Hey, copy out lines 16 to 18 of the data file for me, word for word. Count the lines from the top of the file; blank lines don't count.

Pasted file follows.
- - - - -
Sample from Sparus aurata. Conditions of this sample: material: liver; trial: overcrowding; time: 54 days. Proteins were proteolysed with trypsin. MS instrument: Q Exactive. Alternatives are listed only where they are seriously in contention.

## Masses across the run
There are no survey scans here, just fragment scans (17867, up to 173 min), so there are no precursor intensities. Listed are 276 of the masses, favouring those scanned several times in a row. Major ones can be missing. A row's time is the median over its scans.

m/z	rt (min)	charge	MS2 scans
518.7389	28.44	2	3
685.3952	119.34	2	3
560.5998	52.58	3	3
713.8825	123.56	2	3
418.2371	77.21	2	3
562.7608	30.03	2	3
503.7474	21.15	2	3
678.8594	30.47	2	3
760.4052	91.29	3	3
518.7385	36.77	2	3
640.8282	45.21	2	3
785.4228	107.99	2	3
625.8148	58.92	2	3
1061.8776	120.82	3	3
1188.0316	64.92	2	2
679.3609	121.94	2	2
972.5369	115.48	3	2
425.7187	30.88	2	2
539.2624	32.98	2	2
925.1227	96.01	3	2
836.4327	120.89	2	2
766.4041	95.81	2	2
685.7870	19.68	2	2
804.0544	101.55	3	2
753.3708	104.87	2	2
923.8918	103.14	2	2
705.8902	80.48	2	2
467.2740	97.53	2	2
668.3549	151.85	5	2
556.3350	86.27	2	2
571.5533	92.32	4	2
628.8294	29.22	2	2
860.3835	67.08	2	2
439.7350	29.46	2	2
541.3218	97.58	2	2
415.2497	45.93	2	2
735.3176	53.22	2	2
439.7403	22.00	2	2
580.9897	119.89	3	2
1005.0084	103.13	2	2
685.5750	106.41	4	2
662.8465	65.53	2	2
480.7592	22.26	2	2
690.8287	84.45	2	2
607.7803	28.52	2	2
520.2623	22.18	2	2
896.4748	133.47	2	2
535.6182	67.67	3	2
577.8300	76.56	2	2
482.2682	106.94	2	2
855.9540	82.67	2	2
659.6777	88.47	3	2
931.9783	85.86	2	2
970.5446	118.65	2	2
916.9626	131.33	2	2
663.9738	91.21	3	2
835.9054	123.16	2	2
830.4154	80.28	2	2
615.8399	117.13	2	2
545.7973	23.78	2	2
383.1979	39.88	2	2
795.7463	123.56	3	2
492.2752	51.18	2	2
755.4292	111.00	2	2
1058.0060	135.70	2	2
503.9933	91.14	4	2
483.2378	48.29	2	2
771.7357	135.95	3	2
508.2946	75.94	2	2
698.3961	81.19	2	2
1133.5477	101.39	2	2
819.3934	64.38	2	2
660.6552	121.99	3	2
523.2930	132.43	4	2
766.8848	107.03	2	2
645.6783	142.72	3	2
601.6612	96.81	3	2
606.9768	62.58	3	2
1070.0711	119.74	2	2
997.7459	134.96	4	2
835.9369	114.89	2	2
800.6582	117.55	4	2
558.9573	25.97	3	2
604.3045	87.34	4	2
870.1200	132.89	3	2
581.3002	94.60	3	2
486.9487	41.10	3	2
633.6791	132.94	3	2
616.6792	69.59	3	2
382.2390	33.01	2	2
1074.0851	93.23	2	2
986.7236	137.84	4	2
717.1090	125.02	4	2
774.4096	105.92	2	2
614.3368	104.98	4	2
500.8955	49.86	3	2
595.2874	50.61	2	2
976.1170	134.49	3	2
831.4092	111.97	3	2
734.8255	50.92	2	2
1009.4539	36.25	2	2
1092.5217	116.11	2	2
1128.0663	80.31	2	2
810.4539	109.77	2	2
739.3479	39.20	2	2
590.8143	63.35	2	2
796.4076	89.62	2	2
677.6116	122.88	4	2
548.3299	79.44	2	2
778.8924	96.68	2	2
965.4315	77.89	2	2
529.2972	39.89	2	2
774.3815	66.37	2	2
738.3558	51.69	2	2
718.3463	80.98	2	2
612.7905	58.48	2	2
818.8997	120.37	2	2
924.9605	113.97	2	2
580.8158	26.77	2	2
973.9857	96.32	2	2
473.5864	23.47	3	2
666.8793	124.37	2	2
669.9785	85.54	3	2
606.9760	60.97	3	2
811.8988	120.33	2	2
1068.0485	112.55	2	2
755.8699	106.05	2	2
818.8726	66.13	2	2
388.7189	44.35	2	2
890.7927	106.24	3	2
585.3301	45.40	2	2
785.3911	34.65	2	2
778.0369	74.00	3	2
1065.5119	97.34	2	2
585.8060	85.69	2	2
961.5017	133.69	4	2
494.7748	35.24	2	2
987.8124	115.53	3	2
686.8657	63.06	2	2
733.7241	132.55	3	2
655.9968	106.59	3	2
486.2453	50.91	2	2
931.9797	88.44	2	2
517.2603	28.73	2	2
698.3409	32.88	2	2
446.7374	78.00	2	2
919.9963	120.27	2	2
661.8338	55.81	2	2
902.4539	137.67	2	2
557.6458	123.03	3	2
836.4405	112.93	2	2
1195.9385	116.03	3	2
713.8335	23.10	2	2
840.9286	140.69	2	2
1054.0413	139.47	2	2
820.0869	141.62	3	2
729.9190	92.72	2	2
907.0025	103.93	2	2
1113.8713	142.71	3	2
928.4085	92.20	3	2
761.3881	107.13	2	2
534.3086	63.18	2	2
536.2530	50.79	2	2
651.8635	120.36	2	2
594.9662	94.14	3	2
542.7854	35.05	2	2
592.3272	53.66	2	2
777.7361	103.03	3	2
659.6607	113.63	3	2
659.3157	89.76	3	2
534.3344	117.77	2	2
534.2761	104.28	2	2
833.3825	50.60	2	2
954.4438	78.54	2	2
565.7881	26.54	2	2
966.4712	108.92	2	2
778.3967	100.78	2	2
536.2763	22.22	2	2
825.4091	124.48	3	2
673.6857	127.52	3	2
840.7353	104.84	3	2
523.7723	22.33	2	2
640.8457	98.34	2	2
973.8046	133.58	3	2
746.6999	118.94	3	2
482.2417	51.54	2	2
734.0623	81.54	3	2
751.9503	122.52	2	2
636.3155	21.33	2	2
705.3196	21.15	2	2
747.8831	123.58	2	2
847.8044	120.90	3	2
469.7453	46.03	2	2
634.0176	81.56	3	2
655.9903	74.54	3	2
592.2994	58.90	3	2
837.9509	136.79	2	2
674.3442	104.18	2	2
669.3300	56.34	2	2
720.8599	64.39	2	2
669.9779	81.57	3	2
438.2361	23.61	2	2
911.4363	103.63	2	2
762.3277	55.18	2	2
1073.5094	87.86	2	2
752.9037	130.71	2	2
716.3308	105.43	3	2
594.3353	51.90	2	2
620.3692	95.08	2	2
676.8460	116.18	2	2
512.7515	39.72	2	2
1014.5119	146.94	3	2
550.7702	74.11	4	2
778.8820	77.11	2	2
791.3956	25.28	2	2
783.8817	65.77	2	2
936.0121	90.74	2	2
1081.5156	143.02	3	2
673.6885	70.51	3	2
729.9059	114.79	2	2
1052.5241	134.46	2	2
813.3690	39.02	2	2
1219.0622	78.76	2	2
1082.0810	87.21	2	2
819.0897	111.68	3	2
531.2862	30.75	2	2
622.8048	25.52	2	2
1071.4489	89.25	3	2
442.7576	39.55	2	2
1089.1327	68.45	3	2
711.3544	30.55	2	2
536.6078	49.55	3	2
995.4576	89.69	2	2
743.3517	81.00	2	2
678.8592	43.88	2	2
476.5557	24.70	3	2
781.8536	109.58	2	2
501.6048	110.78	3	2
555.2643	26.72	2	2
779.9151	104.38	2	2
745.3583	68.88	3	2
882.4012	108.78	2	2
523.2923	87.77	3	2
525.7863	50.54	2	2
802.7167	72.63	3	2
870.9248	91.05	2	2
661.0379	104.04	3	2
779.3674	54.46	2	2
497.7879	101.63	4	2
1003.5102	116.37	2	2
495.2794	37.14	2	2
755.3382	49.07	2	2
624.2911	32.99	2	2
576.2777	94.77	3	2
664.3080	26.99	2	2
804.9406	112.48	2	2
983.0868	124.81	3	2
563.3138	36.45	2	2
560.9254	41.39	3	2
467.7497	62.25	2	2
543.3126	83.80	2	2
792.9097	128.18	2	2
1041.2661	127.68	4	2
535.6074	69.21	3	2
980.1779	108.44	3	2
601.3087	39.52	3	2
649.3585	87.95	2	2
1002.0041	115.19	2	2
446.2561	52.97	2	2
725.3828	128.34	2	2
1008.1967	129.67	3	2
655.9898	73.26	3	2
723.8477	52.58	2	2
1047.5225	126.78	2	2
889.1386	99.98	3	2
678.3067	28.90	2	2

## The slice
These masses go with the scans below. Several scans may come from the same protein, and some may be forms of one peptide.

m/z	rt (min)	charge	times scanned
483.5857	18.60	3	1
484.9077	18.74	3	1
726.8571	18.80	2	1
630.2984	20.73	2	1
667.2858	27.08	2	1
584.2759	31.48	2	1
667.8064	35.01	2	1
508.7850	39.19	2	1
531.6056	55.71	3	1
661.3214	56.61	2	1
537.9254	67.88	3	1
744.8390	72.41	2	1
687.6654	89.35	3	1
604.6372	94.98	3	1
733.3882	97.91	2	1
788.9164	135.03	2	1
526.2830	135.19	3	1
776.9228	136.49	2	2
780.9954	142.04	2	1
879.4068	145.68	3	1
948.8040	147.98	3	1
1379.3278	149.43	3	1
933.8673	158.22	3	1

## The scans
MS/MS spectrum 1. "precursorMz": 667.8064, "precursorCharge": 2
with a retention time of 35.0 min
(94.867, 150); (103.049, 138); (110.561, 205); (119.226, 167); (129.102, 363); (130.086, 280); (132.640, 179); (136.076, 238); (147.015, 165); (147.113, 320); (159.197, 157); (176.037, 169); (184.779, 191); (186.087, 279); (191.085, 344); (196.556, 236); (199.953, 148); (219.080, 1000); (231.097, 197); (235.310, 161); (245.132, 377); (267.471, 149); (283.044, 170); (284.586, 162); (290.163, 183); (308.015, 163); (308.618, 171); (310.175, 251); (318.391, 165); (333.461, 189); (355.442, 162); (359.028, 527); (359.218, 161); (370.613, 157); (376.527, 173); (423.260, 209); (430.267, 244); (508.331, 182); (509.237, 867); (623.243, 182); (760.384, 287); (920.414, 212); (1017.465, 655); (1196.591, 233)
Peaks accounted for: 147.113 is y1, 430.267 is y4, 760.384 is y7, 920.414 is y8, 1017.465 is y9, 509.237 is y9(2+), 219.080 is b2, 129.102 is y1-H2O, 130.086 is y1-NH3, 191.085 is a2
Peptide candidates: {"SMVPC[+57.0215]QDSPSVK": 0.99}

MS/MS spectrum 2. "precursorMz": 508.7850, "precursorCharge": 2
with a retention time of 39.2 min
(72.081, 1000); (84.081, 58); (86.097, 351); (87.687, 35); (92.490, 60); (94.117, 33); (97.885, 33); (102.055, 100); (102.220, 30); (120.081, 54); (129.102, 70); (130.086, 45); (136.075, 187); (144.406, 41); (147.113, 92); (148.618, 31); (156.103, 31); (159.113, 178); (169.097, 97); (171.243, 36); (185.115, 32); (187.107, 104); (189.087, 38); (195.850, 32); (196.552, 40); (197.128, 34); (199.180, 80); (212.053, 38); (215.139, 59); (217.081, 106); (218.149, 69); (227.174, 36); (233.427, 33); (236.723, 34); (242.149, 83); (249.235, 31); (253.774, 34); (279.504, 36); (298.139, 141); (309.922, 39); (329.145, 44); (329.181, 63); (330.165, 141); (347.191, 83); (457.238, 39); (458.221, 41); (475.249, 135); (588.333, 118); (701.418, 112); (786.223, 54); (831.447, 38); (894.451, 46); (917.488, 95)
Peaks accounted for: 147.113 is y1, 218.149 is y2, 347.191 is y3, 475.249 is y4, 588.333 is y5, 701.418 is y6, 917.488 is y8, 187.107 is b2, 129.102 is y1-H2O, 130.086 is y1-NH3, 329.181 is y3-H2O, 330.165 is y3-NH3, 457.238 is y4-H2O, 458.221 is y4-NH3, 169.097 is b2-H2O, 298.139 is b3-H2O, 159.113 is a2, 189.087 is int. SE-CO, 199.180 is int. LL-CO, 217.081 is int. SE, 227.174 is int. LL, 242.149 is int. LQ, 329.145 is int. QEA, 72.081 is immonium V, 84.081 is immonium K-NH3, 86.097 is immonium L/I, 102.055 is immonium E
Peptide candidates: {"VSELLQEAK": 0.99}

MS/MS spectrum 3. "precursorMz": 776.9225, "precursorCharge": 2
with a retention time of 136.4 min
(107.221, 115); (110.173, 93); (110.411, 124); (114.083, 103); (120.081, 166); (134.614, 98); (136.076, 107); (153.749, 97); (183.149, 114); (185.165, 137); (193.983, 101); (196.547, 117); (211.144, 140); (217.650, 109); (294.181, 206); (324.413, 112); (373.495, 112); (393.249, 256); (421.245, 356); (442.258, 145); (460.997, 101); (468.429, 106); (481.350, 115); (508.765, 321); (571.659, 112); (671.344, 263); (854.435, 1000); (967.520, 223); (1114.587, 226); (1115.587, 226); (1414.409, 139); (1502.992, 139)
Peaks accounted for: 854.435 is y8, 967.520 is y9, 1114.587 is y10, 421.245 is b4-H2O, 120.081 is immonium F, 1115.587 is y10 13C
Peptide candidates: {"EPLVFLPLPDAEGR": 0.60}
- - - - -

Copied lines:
785.4228	107.99	2	3
625.8148	58.92	2	3
1061.8776	120.82	3	3